First impression bias is the primary cause of most hiring mistakes. Why? Because when we feel good about someone right away, we tend to ask an easier question. And, when we feel the negative right way, we ask more difficult questions. In other words, we (often subconsciously) look to confirm our first impression.
This is the primitive friend vs. foe reaction taking place every day in the interviewing room. As a result of focusing on the candidate’s presentation over their performance, we often hire people who underperform and avoid hiring people with weaker presentation skills who are top performers. This double negative impact is summarized in the grid below.
So, how do you fix this? Start by switching the decision process from presentation to performance. In this case, the red arrow is horizontal rather than pointing down. You’ll be amazed at how simple it is to make this change, and how important. Here’s how you do it:
1. Conduct a phone interview first
Bias is reduced dramatically by avoiding the visual impact of the first impression. A phone screen naturally shifts the focus towards work history and major accomplishments. As part of the phone, screen finds out why the person changed jobs and if the change was successful, and dig into the projects and the teams the person was assigned to and if these teams or projects are growing in scope and importance. If the above is positive and you invite the person for an onsite interview, you’ll be less impacted by his or her first impression.
2. Script the opening of the interview to increase objectivity
When starting an interview, don’t make a yes or no hiring decision for at least 30 minutes. This overcomes the tendency to ask people we like questions to falsely confirm their ability and people we don’t like questions to falsely prove their incompetence. The Appendix to The Essential Guide for Hiring and Getting Hired has a complete set of sample scripts that cover the first 30-60 minutes of the interview.
3. Use reverse logic to reprogram yourself during the interview
Our natural biology kicks in when meeting anyone for the first time. The “friend vs. foe” response causes us to be more relaxed and open-minded with those we like and uptight and defensive when meeting those we don’t. Counteracting this first impression bias starts by recognizing it’s occurring, then doing the exact opposite of what comes naturally. In this case, it’s giving the benefit of the doubt and being more open-minded with people we tend not to initially like and being more cynical with those we do. This way everyone is evaluated objectively.
4. Shift your point of view 180°
Assessing team skills before individual strengths is another way to minimize the impact of first impression bias. You can do this by first conducting a work history review and asking this team question followed by the fact-finding questions shown:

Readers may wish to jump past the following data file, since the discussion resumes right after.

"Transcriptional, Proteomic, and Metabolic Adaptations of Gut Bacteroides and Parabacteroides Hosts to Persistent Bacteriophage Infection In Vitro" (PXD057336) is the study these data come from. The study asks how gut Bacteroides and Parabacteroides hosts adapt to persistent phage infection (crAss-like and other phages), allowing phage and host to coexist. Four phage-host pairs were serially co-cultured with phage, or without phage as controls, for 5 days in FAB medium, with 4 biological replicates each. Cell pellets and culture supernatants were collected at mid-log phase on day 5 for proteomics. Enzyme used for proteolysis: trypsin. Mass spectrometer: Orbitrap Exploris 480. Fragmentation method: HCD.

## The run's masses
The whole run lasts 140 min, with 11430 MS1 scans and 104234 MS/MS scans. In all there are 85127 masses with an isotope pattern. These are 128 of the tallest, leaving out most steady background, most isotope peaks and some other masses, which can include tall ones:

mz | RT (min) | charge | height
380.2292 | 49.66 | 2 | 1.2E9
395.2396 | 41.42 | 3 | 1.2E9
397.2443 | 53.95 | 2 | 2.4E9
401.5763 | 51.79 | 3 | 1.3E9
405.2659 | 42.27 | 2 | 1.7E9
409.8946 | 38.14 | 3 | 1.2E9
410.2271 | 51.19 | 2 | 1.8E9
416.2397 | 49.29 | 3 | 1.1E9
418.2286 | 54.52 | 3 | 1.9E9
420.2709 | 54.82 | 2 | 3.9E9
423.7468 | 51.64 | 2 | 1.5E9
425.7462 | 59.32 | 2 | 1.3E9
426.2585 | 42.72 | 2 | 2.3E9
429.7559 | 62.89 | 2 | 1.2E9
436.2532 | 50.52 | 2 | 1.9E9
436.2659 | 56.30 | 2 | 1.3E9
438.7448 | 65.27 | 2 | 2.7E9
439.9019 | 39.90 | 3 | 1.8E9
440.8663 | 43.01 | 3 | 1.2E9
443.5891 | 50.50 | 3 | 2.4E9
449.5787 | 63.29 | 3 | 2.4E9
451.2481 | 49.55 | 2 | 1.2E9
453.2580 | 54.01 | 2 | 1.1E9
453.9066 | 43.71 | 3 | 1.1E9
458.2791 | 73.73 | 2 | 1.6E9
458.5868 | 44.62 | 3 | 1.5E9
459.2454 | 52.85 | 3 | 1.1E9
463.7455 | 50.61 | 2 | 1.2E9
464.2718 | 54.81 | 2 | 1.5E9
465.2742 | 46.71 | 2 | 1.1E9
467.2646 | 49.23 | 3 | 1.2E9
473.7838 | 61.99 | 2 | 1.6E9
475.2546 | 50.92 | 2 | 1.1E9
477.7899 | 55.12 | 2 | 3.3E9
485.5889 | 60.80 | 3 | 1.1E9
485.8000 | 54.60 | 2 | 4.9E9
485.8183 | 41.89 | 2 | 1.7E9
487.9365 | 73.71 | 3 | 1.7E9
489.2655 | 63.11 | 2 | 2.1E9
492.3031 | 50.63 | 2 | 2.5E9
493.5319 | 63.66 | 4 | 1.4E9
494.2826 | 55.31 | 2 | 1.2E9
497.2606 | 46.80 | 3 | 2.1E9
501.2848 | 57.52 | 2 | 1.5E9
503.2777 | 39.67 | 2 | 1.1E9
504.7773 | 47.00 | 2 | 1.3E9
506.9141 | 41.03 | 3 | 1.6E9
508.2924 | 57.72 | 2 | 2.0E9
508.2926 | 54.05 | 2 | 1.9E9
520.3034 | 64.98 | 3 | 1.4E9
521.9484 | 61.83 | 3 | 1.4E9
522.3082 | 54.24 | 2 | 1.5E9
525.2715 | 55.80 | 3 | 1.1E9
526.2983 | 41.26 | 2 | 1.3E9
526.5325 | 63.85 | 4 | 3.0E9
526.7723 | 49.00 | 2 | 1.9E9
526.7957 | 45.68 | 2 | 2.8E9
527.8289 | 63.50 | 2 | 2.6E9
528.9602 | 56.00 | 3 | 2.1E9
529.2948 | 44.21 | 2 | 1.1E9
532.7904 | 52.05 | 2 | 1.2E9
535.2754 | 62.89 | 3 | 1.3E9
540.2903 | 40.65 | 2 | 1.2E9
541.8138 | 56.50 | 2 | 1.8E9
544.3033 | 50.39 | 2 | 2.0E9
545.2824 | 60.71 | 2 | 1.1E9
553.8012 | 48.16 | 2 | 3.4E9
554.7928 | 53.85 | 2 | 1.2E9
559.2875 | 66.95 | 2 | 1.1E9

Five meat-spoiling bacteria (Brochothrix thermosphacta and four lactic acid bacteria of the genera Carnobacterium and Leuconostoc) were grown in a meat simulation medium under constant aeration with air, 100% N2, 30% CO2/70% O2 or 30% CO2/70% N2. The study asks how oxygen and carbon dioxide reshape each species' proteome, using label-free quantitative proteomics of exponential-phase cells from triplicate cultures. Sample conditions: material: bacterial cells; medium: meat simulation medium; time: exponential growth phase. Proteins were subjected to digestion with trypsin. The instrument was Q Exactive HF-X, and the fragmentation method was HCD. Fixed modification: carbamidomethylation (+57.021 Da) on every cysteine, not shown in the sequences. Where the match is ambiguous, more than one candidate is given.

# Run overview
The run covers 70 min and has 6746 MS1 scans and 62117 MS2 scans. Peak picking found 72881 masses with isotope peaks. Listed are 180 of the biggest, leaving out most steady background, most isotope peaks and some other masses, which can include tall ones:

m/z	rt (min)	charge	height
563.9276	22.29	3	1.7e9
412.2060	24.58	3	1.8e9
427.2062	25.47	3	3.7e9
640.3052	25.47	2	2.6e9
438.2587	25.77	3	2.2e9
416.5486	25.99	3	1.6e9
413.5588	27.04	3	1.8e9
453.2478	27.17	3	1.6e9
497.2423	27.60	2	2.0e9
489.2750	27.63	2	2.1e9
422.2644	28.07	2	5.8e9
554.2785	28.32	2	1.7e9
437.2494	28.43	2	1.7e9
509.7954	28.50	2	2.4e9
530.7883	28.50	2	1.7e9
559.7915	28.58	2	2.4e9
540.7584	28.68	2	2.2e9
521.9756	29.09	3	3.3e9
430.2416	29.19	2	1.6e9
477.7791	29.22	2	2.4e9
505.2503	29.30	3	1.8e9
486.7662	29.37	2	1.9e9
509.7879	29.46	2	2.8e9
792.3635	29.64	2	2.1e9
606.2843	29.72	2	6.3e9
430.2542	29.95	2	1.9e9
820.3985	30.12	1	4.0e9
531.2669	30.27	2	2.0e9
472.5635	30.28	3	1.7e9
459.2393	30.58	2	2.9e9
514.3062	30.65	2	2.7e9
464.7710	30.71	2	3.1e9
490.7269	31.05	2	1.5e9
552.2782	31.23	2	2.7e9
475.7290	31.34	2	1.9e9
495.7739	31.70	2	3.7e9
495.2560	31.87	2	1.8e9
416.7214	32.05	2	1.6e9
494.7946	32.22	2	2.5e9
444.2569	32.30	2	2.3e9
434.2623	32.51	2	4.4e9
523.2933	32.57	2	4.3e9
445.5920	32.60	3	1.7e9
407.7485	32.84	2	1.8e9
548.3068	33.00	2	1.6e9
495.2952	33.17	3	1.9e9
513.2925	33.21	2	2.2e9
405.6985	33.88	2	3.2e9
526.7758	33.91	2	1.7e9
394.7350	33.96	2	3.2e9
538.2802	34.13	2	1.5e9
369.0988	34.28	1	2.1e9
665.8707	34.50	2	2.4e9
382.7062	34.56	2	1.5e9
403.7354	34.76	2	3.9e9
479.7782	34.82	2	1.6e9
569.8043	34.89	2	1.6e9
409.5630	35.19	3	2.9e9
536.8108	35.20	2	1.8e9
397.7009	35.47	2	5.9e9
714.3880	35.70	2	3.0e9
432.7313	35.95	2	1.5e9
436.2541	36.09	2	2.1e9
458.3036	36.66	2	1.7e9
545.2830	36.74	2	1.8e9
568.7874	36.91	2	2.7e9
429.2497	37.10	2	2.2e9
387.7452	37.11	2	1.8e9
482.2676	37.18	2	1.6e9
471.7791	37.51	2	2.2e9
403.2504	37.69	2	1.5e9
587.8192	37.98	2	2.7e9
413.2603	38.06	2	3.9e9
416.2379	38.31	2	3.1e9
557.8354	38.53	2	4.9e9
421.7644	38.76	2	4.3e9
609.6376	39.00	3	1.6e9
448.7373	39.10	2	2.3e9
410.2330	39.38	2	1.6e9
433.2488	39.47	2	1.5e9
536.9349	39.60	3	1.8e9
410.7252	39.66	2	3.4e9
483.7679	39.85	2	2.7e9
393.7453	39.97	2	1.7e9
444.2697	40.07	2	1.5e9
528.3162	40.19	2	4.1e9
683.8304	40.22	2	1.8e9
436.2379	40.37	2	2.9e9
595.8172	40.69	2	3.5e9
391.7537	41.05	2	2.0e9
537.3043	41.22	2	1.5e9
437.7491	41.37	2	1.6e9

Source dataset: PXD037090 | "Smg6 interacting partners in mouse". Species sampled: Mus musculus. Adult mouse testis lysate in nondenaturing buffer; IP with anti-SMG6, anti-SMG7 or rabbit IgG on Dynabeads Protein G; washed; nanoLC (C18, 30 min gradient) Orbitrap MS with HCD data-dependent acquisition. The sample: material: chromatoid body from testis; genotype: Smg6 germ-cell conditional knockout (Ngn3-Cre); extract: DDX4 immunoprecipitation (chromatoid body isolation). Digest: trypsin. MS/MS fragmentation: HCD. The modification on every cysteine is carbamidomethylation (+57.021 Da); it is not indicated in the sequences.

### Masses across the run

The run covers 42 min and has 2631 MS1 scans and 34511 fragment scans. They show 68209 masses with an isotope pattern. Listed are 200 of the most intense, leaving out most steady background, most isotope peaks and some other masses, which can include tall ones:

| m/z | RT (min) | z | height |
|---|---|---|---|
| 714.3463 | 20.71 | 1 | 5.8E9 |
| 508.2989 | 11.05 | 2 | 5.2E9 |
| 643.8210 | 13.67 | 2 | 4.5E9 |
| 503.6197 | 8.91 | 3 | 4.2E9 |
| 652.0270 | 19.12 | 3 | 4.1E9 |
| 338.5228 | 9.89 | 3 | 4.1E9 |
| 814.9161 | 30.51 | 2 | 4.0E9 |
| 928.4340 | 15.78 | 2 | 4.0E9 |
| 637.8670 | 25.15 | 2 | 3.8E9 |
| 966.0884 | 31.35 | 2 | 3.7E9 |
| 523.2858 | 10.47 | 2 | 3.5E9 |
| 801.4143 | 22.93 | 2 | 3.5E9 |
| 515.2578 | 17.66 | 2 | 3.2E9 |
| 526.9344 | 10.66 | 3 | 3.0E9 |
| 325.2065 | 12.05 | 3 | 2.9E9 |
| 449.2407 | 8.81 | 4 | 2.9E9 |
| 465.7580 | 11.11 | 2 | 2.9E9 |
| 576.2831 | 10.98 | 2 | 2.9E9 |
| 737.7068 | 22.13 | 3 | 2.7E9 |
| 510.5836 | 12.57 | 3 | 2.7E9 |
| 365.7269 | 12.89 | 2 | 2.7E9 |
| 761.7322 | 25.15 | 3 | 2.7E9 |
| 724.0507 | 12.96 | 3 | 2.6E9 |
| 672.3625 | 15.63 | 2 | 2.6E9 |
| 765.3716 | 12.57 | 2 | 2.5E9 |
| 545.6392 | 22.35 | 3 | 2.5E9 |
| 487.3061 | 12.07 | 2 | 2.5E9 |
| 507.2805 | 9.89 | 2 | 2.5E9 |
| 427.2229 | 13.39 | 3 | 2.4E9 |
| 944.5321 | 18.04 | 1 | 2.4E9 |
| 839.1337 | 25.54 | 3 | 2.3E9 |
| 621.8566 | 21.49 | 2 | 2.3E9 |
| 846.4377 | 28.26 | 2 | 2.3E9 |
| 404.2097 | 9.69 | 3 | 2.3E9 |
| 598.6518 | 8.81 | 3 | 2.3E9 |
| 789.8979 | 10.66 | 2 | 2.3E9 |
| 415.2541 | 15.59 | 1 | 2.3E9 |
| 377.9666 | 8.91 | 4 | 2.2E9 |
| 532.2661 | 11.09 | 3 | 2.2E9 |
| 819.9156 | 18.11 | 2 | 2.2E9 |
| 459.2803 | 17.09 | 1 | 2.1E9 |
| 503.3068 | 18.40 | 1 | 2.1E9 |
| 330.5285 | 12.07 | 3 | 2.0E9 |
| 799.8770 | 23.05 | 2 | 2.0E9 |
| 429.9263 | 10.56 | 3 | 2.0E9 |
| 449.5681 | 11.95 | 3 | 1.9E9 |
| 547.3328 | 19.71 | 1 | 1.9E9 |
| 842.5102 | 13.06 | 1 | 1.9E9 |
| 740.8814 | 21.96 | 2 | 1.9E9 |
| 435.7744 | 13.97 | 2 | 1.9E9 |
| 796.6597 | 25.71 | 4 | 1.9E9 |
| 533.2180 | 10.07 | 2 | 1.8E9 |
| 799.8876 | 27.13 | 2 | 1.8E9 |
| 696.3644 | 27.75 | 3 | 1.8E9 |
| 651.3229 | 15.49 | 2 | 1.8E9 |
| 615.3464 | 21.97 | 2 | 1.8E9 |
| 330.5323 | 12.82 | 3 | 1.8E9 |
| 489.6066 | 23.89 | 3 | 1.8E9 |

Can you please describe a major recent team accomplishment?
- Who was on the team and what roles did they play?
- When did the project occur and what was your assigned role? How did this role change during the project?
- How did you get on the team and did you select any of the team members?
- What were the objectives of the team and were they met?
- What was your biggest contribution to the team? How were you recognized formally for this?
- Who did you influence the most? Did you coach anyone? Did anyone coach you?
- Did you receive any formal recognition for being on this team like an award, promotion or being assigned to a more important team?
By itself, this type of question and fact-finding reveals a lot about the team skills of the person being interviewed. If you ask a similar question for a few other major team accomplishments over different timeframes you’ll be able to observe the growth rates of the person’s team projects.
This trend provides tremendous insight about the candidate. Growth in the size, scope, scale, and importance of the teams indicates the candidate is respected and trusted by senior people in the company. How and why the person got selected confirms work quality, reliability, cultural fit, the ability to deal with customers, vendors and executives and if the person has developed a cross-functional and strategic perspective.
5. Measure first impressions at the end of the interview
Whether the impact of first impressions is important for on-the-job success or not, it’s important to assess it when you’re not being seduced by it. At the end of the interview, ask yourself objectively whether the person’s first impression will help or hinder on-the-job performance. If you can wait that long, you’ll discover that in many cases your negative reaction to a candidate is due to the person’s temporary nervousness or something unimportant. As important, in just as many cases you’ll discover there isn’t much substance behind those you initially perceived to have a positive first impression.
Delaying the yes/no decision for 30-60 minutes and asking everyone the same questions will help increase objectivity and reduce hiring mistakes. As important, by assessing team skills first you’ll quickly understand if the candidate is a top performer or not and why. This is how you confidently avoid hiring people you shouldn’t and hiring those you should.